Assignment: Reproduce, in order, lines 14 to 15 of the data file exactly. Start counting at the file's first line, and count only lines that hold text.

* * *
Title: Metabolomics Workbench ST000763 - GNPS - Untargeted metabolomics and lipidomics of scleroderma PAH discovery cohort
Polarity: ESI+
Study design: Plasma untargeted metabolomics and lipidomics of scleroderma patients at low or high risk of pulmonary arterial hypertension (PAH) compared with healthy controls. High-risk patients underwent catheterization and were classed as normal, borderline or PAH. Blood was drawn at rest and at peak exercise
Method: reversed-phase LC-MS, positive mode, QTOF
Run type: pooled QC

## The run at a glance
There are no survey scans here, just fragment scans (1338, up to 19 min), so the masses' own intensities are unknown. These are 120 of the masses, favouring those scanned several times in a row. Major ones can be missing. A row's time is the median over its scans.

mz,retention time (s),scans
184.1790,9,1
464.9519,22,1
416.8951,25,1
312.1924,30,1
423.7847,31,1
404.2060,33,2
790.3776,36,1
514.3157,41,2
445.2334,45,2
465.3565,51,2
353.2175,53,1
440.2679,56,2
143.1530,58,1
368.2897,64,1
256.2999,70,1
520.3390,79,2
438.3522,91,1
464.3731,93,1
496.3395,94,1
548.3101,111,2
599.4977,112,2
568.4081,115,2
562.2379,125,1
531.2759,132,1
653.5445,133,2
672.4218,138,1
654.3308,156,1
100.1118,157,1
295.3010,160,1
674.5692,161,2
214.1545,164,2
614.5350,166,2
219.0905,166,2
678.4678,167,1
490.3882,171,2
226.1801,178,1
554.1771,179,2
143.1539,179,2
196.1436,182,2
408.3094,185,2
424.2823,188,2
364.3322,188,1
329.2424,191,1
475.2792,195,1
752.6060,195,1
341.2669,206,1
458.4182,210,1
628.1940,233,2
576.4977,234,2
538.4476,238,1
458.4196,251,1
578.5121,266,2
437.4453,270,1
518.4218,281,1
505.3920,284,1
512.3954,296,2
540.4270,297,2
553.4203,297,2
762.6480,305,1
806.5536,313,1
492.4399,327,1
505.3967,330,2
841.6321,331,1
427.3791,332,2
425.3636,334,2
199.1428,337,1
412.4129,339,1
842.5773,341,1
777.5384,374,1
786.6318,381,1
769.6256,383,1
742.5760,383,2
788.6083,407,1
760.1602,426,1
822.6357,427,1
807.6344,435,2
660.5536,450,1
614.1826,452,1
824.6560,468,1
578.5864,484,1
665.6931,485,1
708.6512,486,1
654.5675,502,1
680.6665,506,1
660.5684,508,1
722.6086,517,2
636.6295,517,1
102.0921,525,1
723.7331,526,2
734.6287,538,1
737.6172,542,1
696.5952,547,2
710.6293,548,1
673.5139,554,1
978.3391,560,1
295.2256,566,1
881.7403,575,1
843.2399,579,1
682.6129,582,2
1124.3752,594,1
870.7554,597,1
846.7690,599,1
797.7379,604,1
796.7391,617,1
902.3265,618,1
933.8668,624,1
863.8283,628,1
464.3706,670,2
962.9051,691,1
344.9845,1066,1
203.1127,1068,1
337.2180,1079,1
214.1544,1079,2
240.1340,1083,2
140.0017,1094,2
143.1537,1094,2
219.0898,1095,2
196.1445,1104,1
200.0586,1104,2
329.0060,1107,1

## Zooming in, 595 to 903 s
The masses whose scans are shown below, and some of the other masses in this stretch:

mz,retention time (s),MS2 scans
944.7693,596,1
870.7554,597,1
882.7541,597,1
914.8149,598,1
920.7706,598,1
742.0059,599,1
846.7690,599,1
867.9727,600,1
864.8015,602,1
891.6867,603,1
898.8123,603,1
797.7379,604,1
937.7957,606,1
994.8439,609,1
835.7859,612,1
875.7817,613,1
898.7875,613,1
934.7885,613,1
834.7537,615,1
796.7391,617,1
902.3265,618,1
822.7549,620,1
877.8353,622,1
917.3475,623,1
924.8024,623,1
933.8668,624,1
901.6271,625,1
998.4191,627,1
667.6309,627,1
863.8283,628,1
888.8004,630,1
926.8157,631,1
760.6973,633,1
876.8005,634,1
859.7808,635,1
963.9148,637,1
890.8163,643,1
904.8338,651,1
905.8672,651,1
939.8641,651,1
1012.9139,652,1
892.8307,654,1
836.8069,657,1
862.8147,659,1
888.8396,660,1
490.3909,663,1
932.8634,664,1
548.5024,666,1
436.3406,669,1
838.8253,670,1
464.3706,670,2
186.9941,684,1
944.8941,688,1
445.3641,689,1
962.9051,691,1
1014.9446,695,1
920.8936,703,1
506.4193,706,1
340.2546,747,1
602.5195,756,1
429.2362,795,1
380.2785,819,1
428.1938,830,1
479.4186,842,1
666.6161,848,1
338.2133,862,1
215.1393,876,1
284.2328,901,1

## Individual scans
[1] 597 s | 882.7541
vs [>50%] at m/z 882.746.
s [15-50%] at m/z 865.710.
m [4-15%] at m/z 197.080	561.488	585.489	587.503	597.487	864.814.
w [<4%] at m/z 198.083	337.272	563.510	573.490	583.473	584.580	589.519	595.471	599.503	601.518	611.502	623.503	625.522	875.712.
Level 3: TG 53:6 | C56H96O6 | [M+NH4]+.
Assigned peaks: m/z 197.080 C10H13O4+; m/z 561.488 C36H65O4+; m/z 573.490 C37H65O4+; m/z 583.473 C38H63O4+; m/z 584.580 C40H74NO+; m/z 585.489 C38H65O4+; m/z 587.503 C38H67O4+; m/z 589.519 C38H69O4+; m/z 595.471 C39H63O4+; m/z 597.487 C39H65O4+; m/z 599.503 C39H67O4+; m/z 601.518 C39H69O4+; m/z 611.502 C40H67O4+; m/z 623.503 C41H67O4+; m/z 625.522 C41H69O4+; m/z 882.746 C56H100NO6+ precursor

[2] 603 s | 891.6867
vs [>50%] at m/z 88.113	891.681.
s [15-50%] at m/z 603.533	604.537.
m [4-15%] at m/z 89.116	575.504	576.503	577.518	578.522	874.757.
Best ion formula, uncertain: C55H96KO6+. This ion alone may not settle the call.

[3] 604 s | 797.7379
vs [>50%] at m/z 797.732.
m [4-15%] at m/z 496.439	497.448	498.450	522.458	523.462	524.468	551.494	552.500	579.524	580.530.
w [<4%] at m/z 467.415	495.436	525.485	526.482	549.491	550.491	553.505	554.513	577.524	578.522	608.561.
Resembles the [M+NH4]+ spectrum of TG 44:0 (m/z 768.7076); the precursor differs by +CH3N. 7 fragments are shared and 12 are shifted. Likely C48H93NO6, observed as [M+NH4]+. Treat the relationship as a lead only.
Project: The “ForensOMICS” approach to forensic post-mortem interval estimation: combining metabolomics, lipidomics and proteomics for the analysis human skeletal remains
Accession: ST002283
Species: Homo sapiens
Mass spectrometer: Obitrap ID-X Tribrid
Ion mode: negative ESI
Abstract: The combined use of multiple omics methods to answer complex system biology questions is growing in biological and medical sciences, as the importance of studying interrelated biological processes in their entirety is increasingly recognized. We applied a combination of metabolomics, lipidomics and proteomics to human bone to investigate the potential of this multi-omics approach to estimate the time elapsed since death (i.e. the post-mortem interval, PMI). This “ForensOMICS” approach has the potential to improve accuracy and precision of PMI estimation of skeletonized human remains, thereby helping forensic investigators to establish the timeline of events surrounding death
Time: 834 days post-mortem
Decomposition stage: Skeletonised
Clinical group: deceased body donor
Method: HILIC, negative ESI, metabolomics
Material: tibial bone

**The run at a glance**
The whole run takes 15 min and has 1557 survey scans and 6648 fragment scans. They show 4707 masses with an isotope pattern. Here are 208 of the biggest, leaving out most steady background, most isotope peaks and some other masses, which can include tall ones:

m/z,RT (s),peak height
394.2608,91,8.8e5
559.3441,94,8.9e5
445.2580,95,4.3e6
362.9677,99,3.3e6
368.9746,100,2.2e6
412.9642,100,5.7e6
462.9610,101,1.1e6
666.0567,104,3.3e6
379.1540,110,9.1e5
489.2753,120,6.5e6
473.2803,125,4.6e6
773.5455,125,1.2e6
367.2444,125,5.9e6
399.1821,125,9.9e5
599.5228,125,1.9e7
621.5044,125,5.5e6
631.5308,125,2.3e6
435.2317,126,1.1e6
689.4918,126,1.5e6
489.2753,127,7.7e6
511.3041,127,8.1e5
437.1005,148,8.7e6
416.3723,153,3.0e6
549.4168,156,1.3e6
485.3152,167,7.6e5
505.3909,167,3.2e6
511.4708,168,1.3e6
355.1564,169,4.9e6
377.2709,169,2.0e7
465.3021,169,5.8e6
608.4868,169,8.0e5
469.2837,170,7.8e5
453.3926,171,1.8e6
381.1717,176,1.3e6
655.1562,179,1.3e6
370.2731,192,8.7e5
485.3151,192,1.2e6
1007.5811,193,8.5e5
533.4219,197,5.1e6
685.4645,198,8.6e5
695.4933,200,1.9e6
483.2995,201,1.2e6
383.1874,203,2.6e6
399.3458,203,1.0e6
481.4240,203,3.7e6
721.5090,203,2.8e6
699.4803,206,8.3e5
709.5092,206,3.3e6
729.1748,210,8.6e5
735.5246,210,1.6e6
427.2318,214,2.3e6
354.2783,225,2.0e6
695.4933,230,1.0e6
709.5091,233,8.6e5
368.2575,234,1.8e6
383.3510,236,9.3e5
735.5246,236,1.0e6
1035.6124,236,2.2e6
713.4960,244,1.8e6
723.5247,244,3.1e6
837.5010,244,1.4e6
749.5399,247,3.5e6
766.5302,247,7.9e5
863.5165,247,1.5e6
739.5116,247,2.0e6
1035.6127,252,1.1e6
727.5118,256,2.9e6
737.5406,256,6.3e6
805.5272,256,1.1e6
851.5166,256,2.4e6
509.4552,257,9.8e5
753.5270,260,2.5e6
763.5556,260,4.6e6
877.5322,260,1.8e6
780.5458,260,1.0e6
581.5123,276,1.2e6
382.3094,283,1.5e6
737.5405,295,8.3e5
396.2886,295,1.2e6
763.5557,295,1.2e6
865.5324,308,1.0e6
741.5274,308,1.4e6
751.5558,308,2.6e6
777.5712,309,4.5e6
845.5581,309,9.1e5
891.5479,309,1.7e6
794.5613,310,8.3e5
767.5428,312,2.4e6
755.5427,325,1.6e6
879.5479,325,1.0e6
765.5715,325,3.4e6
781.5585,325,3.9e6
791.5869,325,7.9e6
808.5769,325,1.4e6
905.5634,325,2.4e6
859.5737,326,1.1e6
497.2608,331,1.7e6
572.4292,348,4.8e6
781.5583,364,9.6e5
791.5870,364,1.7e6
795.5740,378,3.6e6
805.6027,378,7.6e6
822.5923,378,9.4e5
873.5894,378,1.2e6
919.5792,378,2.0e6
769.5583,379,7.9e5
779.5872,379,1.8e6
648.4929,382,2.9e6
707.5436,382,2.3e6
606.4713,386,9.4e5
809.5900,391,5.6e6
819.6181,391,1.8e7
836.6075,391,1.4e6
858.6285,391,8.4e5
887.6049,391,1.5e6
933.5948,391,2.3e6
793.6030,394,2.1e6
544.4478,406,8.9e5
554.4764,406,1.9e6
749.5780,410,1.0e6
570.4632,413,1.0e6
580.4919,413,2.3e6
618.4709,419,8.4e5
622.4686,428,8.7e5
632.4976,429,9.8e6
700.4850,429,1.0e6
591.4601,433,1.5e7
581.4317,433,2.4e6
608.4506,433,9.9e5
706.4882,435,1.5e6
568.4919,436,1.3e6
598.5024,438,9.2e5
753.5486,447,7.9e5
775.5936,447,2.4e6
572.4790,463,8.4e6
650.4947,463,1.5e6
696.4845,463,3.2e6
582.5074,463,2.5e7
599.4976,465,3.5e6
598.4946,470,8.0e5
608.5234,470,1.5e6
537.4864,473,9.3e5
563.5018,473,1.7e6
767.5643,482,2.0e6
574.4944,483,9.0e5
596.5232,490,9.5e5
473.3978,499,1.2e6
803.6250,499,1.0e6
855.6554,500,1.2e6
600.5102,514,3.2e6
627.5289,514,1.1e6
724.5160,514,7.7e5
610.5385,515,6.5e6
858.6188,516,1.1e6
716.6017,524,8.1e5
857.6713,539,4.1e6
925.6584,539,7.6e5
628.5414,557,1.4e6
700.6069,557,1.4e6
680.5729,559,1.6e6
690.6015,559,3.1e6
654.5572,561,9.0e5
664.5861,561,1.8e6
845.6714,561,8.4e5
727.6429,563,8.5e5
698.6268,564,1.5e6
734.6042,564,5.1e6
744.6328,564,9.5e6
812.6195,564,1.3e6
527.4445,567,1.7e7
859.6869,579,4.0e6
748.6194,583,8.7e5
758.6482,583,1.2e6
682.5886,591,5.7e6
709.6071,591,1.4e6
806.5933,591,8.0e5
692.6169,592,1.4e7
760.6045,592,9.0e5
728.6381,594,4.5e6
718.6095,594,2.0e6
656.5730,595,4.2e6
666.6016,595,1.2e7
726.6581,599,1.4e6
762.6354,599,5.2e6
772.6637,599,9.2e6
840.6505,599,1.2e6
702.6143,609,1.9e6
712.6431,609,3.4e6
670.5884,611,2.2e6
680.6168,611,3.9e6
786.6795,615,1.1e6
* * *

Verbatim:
404.2060,33,2
790.3776,36,1